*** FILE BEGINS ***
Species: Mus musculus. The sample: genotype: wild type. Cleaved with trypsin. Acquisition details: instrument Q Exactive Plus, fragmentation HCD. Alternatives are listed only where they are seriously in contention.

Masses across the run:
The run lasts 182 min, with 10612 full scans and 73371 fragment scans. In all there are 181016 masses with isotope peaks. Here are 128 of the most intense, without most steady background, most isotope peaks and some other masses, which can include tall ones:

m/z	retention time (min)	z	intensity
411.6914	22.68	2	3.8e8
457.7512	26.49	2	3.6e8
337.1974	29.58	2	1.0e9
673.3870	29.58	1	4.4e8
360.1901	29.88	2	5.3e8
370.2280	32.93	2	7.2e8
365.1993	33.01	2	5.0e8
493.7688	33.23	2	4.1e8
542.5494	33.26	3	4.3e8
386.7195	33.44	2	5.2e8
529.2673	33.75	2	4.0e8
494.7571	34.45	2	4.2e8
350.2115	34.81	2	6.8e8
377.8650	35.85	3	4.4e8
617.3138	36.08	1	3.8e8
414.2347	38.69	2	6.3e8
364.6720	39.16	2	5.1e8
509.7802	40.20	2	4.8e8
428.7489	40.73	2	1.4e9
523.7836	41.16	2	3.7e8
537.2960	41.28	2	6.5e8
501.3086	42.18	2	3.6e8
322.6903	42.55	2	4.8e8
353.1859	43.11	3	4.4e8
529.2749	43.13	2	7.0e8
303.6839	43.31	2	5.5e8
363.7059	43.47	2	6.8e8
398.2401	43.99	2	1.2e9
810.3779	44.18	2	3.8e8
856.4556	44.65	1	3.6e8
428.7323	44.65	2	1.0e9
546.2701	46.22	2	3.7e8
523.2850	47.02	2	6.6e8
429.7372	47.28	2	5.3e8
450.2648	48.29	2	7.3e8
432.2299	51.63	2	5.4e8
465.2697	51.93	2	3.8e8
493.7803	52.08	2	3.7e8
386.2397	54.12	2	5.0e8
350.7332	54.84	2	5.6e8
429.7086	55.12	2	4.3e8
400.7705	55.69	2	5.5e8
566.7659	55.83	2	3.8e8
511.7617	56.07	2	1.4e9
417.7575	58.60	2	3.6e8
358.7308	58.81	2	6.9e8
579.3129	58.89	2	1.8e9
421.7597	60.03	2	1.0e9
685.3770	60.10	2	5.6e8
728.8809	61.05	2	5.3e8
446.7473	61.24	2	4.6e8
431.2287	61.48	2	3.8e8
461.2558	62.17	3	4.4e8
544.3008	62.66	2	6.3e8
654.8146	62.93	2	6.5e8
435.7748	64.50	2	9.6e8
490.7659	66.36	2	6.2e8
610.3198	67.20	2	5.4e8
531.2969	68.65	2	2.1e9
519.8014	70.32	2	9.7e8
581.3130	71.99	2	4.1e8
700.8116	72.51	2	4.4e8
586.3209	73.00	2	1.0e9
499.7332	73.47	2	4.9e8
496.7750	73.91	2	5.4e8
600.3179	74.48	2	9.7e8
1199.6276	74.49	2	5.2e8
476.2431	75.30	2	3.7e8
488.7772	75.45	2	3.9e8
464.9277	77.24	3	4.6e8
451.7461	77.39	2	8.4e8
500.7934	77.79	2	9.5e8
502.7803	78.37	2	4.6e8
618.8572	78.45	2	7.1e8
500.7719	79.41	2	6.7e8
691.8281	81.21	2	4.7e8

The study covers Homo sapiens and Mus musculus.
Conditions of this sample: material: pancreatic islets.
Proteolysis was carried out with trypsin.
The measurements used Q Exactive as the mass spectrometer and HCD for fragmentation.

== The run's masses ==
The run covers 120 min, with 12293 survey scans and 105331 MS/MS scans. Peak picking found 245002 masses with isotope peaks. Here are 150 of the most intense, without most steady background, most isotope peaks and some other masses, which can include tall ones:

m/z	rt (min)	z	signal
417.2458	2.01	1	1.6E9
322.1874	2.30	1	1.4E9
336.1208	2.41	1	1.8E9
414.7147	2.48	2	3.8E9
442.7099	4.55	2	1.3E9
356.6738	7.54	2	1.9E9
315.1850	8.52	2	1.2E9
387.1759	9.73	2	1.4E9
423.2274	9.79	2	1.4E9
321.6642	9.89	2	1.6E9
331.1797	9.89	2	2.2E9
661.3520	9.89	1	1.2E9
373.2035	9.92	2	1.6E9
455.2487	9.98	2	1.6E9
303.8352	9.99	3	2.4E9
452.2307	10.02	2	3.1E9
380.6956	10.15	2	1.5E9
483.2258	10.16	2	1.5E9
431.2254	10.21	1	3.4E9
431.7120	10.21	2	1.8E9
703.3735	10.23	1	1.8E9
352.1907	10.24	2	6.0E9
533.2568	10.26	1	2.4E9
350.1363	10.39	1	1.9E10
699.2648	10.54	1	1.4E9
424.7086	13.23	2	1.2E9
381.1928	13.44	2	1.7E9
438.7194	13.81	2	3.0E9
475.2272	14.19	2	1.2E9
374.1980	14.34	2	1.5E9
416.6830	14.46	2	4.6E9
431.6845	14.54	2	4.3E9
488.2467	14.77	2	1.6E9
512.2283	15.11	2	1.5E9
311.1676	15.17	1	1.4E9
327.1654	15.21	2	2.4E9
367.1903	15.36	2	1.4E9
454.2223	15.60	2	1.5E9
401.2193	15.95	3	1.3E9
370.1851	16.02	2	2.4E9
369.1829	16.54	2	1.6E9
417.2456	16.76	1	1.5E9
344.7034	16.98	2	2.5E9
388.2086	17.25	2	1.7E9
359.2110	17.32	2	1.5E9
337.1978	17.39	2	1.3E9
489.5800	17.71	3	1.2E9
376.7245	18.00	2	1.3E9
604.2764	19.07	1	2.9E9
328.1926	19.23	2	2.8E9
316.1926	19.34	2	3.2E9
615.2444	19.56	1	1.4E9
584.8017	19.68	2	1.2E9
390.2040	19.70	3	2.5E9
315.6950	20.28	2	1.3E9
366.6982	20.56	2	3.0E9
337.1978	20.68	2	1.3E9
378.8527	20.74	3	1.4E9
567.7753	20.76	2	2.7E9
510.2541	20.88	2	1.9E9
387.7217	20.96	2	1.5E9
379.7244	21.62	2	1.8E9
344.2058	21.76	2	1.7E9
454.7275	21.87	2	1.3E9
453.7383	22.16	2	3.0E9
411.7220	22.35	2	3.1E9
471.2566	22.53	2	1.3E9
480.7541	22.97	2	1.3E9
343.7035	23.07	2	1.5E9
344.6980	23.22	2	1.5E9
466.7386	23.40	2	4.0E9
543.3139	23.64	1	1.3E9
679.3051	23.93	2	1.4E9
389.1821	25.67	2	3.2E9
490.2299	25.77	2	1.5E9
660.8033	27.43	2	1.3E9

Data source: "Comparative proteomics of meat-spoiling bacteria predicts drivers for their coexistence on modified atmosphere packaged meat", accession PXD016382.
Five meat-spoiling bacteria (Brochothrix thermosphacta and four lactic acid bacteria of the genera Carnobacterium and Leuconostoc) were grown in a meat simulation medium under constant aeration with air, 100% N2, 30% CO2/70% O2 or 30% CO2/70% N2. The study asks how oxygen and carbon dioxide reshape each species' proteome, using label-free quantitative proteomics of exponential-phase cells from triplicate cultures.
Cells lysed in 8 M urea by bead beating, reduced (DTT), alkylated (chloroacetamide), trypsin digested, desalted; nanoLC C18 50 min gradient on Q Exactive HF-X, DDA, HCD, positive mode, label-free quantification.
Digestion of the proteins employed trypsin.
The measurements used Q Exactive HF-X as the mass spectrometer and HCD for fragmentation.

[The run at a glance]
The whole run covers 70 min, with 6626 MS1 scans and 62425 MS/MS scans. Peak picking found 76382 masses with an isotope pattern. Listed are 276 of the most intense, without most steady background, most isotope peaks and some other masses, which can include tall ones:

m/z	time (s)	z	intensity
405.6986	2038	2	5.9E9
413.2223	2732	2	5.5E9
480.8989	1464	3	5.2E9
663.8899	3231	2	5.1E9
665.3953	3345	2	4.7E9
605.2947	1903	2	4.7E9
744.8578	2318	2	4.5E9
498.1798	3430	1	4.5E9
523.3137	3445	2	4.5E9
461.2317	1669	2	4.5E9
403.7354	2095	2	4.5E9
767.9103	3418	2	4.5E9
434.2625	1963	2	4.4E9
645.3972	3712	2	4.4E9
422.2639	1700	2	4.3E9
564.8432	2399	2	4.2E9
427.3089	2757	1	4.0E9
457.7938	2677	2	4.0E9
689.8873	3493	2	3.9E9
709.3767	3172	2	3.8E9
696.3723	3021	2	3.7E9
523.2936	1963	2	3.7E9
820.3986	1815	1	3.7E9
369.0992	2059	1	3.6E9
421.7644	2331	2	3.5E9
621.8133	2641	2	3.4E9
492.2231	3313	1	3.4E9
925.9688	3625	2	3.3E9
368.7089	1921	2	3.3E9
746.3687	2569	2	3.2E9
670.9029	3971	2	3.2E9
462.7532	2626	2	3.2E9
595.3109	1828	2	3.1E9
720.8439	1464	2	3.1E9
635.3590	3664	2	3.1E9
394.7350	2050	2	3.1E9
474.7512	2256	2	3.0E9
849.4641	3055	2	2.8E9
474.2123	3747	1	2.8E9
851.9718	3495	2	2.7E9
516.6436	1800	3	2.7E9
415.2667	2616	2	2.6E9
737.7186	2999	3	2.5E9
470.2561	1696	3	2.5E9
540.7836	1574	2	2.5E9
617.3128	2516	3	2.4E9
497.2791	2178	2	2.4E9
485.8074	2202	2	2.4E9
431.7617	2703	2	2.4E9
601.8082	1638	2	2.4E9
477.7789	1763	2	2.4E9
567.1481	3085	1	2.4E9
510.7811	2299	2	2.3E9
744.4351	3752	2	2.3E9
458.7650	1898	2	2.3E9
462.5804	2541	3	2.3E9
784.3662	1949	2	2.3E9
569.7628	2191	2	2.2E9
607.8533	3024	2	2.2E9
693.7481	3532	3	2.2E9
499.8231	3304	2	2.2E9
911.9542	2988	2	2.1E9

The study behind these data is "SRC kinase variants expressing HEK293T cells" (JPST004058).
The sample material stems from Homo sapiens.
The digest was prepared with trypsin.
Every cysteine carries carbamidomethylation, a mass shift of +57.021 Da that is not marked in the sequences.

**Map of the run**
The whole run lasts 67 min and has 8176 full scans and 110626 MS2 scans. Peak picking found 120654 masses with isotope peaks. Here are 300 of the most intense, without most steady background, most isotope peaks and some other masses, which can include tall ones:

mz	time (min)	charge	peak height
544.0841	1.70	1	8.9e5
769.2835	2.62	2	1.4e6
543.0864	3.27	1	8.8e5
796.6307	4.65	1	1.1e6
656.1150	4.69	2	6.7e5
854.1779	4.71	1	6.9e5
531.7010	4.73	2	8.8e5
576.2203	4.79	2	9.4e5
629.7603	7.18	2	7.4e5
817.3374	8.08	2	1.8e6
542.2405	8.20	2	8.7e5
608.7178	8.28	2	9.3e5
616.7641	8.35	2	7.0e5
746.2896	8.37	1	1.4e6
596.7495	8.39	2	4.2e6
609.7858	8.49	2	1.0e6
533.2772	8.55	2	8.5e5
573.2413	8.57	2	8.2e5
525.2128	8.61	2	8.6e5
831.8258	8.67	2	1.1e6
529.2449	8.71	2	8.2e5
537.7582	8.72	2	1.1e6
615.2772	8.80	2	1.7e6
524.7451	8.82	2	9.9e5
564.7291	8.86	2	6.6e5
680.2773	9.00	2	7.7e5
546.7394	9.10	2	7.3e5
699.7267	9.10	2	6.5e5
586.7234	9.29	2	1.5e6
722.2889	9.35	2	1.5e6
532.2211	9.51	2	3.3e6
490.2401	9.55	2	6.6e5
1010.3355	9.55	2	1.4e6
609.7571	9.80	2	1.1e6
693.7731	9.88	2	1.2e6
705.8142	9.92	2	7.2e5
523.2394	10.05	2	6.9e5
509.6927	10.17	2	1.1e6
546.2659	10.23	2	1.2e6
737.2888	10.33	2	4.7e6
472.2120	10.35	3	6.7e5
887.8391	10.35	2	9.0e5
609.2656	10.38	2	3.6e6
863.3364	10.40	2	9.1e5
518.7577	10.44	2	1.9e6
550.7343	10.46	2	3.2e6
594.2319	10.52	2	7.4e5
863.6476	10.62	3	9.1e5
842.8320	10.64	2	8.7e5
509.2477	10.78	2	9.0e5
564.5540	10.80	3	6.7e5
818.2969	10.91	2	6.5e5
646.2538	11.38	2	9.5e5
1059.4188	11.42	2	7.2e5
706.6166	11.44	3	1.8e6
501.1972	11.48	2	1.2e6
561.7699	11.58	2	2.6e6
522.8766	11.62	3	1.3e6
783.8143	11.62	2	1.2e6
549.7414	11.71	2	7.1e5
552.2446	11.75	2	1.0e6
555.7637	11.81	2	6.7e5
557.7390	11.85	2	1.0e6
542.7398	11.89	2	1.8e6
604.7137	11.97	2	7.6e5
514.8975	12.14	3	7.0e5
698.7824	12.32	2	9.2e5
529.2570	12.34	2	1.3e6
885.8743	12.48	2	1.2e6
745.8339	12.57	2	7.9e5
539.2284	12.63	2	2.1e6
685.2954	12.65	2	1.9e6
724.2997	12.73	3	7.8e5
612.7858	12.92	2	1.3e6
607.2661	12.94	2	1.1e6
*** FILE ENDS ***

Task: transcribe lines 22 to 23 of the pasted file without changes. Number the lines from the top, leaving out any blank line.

509.7802	40.20	2	4.8e8
428.7489	40.73	2	1.4e9